MGA was first synthesized, in 1959, from medroxyprogesterone acetate, which itself had been synthesized the year prior in 1958.  MGA in combination with ethinylestradiol (EE) was introduced in 1963 by British Drug Houses in the United Kingdom under the brand name Volidan (4 mg MGA and 50 μg EE tablets) as an oral contraceptive ,   and this was followed by Serial 28 (1 mg MGA and 100 μg EE tablets) and Volidan 21 (4 mg MGA and 50 μg EE tablets) in 1964 and Nuvacon (2 mg MGA and 100 μg EE tablets) in 1967, all by British Drug Houses also in the .  MGA was approved in 1967 for the treatment of breast cancer.   In the 1970s, it was found to be associated with mammary tumors in beagle dogs, and along with several other progestogens, was withdrawn from several markets as an oral contraceptive.  Subsequent research revealed that there is no similar risk in humans.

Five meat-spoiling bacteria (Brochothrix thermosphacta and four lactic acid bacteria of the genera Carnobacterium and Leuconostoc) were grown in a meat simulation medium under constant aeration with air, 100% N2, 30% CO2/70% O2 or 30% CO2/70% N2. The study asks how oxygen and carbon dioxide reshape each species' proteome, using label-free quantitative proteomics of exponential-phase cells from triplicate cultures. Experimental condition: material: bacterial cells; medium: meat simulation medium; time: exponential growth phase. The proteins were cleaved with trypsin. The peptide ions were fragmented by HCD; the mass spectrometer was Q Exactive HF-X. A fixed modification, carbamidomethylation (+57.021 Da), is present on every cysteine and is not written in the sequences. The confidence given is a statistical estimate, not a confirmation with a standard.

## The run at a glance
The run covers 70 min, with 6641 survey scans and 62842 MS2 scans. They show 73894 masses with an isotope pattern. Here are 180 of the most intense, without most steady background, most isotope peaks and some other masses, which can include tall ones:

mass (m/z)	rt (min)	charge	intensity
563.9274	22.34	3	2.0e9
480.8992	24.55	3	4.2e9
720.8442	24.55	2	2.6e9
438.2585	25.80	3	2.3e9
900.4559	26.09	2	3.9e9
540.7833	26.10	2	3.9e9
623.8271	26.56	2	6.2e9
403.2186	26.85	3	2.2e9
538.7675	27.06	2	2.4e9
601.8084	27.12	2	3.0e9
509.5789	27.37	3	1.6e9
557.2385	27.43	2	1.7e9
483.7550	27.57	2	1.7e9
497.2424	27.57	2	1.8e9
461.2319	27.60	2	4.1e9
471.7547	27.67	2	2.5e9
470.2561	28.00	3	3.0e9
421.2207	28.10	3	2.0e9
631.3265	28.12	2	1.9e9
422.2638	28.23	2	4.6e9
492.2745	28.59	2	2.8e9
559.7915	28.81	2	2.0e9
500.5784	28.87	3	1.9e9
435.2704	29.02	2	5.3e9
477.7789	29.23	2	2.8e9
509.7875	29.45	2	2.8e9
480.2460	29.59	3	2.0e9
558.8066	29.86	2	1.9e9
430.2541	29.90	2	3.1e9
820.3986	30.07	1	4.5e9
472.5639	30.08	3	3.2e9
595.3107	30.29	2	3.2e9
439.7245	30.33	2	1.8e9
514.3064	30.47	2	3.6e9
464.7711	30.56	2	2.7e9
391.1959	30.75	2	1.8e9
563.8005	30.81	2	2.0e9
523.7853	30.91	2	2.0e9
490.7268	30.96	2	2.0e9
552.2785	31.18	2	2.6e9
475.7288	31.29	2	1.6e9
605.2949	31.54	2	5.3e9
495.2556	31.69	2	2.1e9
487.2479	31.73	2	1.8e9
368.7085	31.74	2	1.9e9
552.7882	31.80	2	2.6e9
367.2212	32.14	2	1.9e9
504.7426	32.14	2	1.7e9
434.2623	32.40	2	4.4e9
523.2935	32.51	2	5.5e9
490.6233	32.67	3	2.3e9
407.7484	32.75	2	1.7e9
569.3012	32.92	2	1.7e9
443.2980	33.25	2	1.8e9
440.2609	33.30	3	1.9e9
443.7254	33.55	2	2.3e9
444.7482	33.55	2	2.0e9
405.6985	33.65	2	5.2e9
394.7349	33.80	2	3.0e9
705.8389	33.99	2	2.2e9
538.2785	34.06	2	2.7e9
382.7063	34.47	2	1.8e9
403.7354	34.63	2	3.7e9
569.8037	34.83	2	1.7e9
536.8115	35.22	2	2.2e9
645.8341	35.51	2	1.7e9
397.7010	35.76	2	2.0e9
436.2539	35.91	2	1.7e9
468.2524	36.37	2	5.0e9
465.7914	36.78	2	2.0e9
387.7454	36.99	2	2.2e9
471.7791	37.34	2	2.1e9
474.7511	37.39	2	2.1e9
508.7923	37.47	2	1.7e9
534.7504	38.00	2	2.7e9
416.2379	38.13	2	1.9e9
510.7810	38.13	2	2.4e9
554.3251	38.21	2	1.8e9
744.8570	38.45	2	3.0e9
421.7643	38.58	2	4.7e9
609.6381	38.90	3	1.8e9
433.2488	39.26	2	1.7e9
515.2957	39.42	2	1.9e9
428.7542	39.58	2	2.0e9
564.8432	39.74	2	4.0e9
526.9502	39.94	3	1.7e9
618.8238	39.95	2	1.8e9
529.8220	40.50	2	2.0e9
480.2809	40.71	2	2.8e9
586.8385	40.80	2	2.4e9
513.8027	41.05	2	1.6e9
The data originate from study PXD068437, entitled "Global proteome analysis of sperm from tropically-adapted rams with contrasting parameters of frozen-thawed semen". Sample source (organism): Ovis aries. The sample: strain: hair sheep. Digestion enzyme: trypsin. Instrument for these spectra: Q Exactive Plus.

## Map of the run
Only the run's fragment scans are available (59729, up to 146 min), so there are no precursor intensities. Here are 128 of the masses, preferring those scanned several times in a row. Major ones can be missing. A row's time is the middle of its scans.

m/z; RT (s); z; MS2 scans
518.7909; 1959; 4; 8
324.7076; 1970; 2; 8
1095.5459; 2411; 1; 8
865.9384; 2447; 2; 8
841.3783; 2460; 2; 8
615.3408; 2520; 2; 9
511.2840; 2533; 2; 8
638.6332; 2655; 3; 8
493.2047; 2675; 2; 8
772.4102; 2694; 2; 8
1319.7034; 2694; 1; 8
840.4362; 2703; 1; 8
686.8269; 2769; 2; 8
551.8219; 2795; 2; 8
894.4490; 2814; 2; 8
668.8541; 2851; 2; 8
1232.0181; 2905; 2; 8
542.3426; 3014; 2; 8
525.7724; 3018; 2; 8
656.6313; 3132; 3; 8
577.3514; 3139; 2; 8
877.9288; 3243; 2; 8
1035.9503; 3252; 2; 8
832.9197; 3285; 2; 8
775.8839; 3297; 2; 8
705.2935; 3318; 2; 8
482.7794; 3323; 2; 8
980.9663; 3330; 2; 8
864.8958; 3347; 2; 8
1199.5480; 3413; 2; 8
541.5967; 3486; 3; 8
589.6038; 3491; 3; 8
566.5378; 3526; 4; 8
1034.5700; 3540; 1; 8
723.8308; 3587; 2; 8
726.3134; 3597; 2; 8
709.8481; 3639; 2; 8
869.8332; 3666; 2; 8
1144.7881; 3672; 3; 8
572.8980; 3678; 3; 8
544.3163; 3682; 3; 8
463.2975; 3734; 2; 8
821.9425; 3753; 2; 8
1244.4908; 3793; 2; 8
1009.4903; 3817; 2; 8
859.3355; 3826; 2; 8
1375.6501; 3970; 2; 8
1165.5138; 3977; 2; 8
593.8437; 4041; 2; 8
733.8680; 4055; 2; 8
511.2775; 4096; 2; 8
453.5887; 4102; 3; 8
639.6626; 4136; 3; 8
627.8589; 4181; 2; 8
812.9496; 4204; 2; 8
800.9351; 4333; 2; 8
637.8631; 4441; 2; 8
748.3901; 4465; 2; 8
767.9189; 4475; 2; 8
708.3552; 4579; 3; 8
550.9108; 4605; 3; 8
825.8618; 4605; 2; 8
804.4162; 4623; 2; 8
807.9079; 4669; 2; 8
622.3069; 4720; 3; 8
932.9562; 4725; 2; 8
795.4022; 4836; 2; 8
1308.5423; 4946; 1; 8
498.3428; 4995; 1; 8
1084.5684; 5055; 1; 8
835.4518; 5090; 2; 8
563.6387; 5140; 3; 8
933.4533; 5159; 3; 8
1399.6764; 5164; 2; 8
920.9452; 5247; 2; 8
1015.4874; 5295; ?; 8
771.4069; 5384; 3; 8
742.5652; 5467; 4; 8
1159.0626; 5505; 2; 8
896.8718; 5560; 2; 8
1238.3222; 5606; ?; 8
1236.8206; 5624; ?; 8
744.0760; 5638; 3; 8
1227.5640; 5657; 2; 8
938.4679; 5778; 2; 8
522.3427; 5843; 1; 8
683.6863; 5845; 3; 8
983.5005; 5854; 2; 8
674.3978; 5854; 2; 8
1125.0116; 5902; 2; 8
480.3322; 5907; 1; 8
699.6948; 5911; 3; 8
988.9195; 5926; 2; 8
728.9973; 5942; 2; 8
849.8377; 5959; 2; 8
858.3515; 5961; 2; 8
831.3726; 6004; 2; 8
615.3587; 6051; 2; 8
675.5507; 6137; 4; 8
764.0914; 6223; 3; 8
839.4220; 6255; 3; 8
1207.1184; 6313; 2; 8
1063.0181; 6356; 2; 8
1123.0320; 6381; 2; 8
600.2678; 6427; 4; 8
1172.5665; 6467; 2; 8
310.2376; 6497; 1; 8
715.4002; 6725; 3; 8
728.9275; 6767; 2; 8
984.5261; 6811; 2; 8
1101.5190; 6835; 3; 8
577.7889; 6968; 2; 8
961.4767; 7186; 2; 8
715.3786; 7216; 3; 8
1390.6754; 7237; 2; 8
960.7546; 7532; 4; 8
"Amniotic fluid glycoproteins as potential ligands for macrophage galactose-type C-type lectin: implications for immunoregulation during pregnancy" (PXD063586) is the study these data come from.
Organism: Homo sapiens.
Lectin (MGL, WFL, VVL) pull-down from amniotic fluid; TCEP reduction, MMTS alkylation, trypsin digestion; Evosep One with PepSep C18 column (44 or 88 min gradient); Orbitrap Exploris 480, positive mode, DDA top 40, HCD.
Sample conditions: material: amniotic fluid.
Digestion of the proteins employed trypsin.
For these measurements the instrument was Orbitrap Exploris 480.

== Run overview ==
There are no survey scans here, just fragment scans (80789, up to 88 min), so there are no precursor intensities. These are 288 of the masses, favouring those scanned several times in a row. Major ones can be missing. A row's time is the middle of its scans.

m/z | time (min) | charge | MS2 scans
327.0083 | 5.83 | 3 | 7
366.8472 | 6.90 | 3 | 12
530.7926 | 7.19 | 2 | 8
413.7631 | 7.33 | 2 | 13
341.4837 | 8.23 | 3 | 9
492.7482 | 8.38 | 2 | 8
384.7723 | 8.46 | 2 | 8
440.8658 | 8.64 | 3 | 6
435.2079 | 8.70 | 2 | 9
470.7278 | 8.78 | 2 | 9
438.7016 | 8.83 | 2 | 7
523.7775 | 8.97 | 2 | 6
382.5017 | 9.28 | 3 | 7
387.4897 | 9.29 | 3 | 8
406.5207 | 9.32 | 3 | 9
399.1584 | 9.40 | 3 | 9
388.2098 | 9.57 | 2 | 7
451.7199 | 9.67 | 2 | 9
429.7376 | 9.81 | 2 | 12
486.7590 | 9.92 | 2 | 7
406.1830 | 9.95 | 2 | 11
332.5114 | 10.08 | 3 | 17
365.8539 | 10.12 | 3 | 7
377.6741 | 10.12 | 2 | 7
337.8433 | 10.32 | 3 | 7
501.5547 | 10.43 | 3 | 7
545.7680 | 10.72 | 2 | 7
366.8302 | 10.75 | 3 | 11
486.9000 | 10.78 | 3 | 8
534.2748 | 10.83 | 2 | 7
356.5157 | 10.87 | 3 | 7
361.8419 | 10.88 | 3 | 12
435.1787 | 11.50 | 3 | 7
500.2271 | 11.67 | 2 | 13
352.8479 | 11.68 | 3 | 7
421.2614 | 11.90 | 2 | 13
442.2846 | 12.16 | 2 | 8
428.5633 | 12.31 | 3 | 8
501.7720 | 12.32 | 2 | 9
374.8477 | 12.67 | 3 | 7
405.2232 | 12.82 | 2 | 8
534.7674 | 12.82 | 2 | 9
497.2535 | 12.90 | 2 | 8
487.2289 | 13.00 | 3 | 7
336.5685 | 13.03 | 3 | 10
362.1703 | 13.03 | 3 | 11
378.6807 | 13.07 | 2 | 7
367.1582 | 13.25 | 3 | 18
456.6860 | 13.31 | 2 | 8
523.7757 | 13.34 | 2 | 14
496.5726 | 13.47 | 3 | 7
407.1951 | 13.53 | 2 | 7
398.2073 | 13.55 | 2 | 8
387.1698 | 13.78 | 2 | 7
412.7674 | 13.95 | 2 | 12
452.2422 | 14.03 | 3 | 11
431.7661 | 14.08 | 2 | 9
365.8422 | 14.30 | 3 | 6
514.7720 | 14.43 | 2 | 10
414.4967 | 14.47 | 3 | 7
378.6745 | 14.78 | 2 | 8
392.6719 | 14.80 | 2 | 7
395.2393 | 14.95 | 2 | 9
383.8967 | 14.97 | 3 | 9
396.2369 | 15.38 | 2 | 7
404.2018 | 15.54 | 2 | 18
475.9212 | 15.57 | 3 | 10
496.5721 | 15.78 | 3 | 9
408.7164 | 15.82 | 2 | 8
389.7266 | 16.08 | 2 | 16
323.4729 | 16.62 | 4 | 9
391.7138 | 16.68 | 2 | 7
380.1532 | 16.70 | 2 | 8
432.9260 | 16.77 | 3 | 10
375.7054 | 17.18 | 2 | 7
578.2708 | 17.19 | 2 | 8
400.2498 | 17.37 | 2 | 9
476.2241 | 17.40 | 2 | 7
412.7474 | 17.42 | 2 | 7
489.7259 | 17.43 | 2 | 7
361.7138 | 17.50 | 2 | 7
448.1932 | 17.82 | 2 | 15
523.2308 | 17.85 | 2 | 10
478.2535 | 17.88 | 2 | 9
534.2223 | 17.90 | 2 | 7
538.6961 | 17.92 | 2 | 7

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Kaempferol is ingested as a glycoside , absorbed in the small intestine, usually by passive diffusion due to kaempferol’s lipophilicity, and metabolized in various areas of the body. In the small intestine, kaempferol is metabolized to glucuronides and sulfoconjugates by intestinal enzymes. It can also be metabolized by colon microflora which can hydrolyze the glycosides to aglycones or form simple phenolic compounds. These compounds can be absorbed or excreted. Kaempferol is also extensively metabolized in the liver to form glucurono-conjugated and sulfo-conjugated forms. These forms of kaempferol, and kaempferol itself, can then be excreted in urine. About % of kaempferol ingested is excreted as urine. Much of the rest of ingested kaempferol is present in the plasma and tissues in nanomolar concentrations.